Why not use a traffic sensor system (camera's/pressure sensors) plus highway lights/signs to monitor traffic and visibly relay the 'suggested driving speed' to cars further back in traffic? (i.e. take out the ACC automation and rely on people's acceptance of a more efficient system).
Denis Klanac
Eliminate the day dreamers and problem solved.
Suzanne Bradley
One day you won't have to drive. One day the car (if it's still known as such) will take you to your destination after you tell it where that is. You won't drive, it will be GPS guided all the way. You will just sit back and relax.
One day...
Rocky Stefano
Much of the bunching up in section or what we in Toronto call the "accordion" effect is caused by ineffective civil engineering planning of the traffic light systems. You will have a very busy avenue that is pockmarked with slower side streets. For inexplicable reasons they will allow these side streets to dominate the ingress/egress traffic light times vs the heavily trafficked avenue. So instead of having a busy avenue with moving traffic, you have small side streets with traffic lights lasting 3 minutes dictating the flow of traffic on a busier street. Stupid
This is valuable work and eventually will be useful. I love the animation which does clearly prove the concept.
Sadly, until absolutely every vehicle on the road is fitted with ACC and the necessary modification, there would seem little chance of it being implementable.
I'd love to think this could happen sooner but it seems more likely to be twenty years away from utilisation on the road network.
Perhaps there are other potential applications ...perhaps the concept could be adapted for air traffic control to avoid 'stacking' while waiting for landing slots.
Rocky - that's nothing, you should try France. They do something similar, but without the traffic lights called "Priorité a droite", so small side roads have priority over the main roads they join. Except they repealed this law. Or maybe they didn't. Or maybe only in some places. Or on some days. Or when you see this sign (which might vary), or where you don't see this sign. Net result: total confusion; nobody has a clue who has right of way, and road deaths in France are double the UK, despite having less than half the traffic density. And how does the French presidency deal with this insanity? By giving an amnesty to all outstanding speeding offences on winning an election. Maybe they just want fewer voters?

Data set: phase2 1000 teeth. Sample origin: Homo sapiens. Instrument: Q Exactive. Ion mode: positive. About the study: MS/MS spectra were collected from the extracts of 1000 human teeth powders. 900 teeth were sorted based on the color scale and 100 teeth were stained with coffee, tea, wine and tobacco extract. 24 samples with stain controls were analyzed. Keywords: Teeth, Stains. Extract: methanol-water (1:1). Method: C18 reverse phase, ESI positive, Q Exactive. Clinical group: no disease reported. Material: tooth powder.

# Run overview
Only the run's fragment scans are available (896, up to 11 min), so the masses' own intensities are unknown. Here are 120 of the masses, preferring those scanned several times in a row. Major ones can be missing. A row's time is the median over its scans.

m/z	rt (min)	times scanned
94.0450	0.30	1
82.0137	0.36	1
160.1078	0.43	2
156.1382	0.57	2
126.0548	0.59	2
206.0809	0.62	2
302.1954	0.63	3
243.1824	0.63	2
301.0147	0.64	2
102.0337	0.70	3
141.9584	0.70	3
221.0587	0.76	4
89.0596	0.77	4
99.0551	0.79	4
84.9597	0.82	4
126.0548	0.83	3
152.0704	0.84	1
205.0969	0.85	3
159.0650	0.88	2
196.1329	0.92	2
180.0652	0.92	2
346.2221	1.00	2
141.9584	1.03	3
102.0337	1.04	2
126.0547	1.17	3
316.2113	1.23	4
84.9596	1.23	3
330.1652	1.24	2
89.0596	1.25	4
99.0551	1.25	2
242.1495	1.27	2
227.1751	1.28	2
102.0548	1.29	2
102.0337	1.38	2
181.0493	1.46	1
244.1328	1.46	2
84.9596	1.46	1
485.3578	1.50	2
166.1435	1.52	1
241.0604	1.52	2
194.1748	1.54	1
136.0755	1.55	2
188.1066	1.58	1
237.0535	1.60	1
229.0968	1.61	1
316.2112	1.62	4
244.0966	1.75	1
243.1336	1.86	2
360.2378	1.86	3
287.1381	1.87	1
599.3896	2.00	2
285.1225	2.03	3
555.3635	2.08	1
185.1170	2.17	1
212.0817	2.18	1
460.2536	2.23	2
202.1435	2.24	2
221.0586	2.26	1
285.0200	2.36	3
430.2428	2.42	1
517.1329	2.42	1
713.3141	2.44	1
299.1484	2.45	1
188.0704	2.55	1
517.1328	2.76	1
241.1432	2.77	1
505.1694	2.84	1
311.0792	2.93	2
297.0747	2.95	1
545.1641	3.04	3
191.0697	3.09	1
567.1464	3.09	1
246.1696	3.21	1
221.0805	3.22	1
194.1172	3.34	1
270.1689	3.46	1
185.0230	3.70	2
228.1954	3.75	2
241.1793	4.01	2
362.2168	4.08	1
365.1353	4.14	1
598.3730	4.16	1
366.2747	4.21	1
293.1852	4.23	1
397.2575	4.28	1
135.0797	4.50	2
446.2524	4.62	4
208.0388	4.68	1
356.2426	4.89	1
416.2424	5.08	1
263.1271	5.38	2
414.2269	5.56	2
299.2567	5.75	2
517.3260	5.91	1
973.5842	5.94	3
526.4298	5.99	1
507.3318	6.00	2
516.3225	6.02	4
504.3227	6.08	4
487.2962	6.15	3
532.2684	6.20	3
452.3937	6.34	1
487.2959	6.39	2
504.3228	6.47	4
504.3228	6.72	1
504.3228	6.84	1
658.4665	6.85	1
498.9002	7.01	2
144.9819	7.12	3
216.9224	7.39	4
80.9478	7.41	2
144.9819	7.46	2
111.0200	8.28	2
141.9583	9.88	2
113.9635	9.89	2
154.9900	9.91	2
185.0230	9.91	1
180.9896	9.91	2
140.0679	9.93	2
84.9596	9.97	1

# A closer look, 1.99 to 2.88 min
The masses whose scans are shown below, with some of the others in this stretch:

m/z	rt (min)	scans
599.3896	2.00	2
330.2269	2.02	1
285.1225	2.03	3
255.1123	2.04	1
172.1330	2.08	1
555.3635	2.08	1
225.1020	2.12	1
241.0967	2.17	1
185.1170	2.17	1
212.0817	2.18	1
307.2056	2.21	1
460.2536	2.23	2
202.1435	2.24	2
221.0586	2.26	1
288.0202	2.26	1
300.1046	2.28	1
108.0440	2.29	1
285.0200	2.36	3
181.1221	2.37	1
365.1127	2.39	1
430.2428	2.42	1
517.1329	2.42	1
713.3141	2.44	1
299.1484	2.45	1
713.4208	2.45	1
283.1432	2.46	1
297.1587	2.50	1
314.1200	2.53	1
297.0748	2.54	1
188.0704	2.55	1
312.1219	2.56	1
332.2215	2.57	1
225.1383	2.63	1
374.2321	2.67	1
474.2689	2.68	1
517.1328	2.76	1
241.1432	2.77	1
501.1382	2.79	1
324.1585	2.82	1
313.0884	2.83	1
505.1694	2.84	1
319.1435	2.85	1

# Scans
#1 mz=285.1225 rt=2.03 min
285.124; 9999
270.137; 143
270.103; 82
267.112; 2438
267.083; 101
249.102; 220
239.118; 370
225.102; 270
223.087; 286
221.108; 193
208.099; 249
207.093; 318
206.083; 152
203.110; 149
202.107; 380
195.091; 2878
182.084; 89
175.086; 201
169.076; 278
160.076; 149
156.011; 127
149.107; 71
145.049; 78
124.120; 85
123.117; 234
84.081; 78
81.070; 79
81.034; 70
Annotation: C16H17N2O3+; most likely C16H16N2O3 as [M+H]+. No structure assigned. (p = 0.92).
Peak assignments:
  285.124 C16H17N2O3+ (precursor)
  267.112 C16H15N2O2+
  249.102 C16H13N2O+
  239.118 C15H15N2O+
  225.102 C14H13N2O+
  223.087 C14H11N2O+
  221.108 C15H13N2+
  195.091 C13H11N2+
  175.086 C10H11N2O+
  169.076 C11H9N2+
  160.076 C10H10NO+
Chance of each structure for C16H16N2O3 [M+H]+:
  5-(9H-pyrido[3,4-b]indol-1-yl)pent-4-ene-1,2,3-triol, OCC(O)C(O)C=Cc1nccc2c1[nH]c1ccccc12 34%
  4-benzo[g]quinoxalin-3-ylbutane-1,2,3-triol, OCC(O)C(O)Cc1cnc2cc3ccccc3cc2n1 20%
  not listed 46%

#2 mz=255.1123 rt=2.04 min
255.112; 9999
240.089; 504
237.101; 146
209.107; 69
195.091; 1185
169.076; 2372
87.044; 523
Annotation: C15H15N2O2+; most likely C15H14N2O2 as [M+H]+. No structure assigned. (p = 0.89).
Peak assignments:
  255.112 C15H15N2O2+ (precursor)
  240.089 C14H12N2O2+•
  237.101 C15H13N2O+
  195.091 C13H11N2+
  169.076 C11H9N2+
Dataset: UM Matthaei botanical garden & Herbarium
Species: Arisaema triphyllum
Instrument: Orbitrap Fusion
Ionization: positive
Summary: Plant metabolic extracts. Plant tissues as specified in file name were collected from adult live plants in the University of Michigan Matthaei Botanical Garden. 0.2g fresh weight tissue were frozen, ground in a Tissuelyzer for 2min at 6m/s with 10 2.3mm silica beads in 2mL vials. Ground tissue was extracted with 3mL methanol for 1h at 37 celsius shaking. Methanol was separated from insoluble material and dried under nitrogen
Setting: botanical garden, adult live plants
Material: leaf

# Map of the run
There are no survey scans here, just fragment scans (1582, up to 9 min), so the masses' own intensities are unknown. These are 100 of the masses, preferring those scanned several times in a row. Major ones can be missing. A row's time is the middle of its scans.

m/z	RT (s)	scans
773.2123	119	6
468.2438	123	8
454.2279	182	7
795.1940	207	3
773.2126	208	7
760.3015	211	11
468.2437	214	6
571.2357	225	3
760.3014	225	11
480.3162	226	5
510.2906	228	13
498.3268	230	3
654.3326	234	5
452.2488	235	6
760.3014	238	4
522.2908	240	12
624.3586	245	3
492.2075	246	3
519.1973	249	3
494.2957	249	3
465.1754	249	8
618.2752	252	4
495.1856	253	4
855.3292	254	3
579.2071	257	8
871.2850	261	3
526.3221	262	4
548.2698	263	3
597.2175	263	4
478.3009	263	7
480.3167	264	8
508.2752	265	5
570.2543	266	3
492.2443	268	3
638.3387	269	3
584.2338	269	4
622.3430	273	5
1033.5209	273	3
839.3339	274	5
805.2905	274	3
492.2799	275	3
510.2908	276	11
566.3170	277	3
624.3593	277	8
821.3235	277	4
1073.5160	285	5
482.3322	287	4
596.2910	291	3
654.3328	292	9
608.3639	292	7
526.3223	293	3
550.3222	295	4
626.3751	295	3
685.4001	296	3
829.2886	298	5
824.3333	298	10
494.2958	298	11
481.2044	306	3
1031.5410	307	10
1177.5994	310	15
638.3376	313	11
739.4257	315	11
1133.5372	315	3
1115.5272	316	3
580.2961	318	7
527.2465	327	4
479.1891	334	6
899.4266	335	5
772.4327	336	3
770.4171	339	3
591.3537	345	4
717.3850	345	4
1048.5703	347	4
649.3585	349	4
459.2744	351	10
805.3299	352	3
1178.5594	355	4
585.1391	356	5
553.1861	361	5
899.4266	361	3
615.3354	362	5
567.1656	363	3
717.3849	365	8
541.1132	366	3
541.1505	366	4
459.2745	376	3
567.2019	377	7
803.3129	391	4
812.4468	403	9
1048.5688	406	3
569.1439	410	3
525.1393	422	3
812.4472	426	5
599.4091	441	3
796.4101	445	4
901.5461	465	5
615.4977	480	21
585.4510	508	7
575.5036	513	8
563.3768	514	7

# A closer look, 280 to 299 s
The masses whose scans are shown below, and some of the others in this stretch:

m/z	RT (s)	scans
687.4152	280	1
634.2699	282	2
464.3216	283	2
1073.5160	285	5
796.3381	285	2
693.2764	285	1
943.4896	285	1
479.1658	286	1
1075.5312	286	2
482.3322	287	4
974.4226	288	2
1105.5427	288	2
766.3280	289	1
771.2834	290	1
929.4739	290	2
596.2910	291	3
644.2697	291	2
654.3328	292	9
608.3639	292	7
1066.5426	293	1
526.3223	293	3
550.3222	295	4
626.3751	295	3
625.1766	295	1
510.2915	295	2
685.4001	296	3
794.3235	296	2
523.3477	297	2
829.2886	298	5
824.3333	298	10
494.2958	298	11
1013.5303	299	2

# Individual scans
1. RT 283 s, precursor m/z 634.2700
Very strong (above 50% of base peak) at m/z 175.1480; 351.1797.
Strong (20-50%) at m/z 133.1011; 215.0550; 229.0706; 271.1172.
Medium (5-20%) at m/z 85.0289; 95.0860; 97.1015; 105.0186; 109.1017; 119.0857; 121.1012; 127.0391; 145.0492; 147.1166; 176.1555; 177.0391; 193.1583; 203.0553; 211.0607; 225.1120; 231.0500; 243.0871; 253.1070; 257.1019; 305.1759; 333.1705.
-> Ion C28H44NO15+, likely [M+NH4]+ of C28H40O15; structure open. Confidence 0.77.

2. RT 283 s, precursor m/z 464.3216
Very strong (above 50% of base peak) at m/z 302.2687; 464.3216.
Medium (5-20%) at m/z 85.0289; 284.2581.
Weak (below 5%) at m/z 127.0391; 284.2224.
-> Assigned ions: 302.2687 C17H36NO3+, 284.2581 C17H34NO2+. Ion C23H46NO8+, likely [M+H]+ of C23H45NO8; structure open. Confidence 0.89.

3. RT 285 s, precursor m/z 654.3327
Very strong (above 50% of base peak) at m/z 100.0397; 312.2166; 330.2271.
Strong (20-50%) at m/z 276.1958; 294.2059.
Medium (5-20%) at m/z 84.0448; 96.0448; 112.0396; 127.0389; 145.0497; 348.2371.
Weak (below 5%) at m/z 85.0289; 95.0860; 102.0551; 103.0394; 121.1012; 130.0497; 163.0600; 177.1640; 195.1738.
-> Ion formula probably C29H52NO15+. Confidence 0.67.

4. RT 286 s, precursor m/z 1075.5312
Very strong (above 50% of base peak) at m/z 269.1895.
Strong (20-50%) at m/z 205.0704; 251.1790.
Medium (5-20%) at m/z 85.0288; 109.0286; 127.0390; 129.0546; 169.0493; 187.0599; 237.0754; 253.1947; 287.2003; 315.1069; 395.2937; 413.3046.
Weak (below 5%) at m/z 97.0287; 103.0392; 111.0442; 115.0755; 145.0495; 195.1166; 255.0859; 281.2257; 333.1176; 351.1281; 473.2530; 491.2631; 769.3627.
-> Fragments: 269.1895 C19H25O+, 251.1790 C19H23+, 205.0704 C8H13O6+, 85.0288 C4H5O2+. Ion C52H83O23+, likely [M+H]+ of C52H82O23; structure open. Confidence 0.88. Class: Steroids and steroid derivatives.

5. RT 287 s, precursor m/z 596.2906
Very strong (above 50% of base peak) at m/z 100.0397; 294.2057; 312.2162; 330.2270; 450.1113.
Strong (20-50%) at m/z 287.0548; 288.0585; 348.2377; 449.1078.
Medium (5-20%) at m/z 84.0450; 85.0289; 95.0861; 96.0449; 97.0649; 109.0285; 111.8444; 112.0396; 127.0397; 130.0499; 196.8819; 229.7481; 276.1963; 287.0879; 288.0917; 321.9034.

Roger Garrett
I would wonder how this behaves when you include the possibility of cars changing lanes when they see a tie-up up ahead.
Much of the slowdown in highway traffic is due to turbulence caused by drivers who repeatedly pass vehicles moving at posted speed and return to the same lane. They advance to the next regular-speed vehicle and repeat the maneuver until there is no more room in the next lane to pass again. Those vehicles must then slow down to posted speed with the rest of the traffic ahead, creating a backup (bunching up) of cars where there used to be normal spacing. Vehicles traveling behind must now slow down, as the vehicles that were behind them are now crowded in front, using up all the safe gap space that used to be there. It takes only one jumper on a busy highway to have an effect; with many of them you can get a real slowdown that affects everyone, jumpers alike. When all traffic moves together at the same speed everyone gets down the road quicker.
Gregg Eshelman
An aftermarket adaptive cruise control addon would be very nice.
One more thing that causes these traffic snarls is when people do "pulse and glide". Slow acceleration to just above or right at the speed limit then take their foot off the accelerator pedal until they slow down to a certain speed under the limit, then they slowly accelerate again. There's even little microcontroller based computers that can do this automatically.
But some of the real snobby ones doing that have no care for anyone else on the road and will P&G on a busy road instead of just choosing a speed and sticking to it. They'd rather be a jerk and make it impossible for anyone behind them to use their cruise control.
Josh Kahan
no offense to the University of Exeter folks, but we knew about the backward travelling waves (2nd order differential wave equations) at MIT back in 1987.
Still really cool though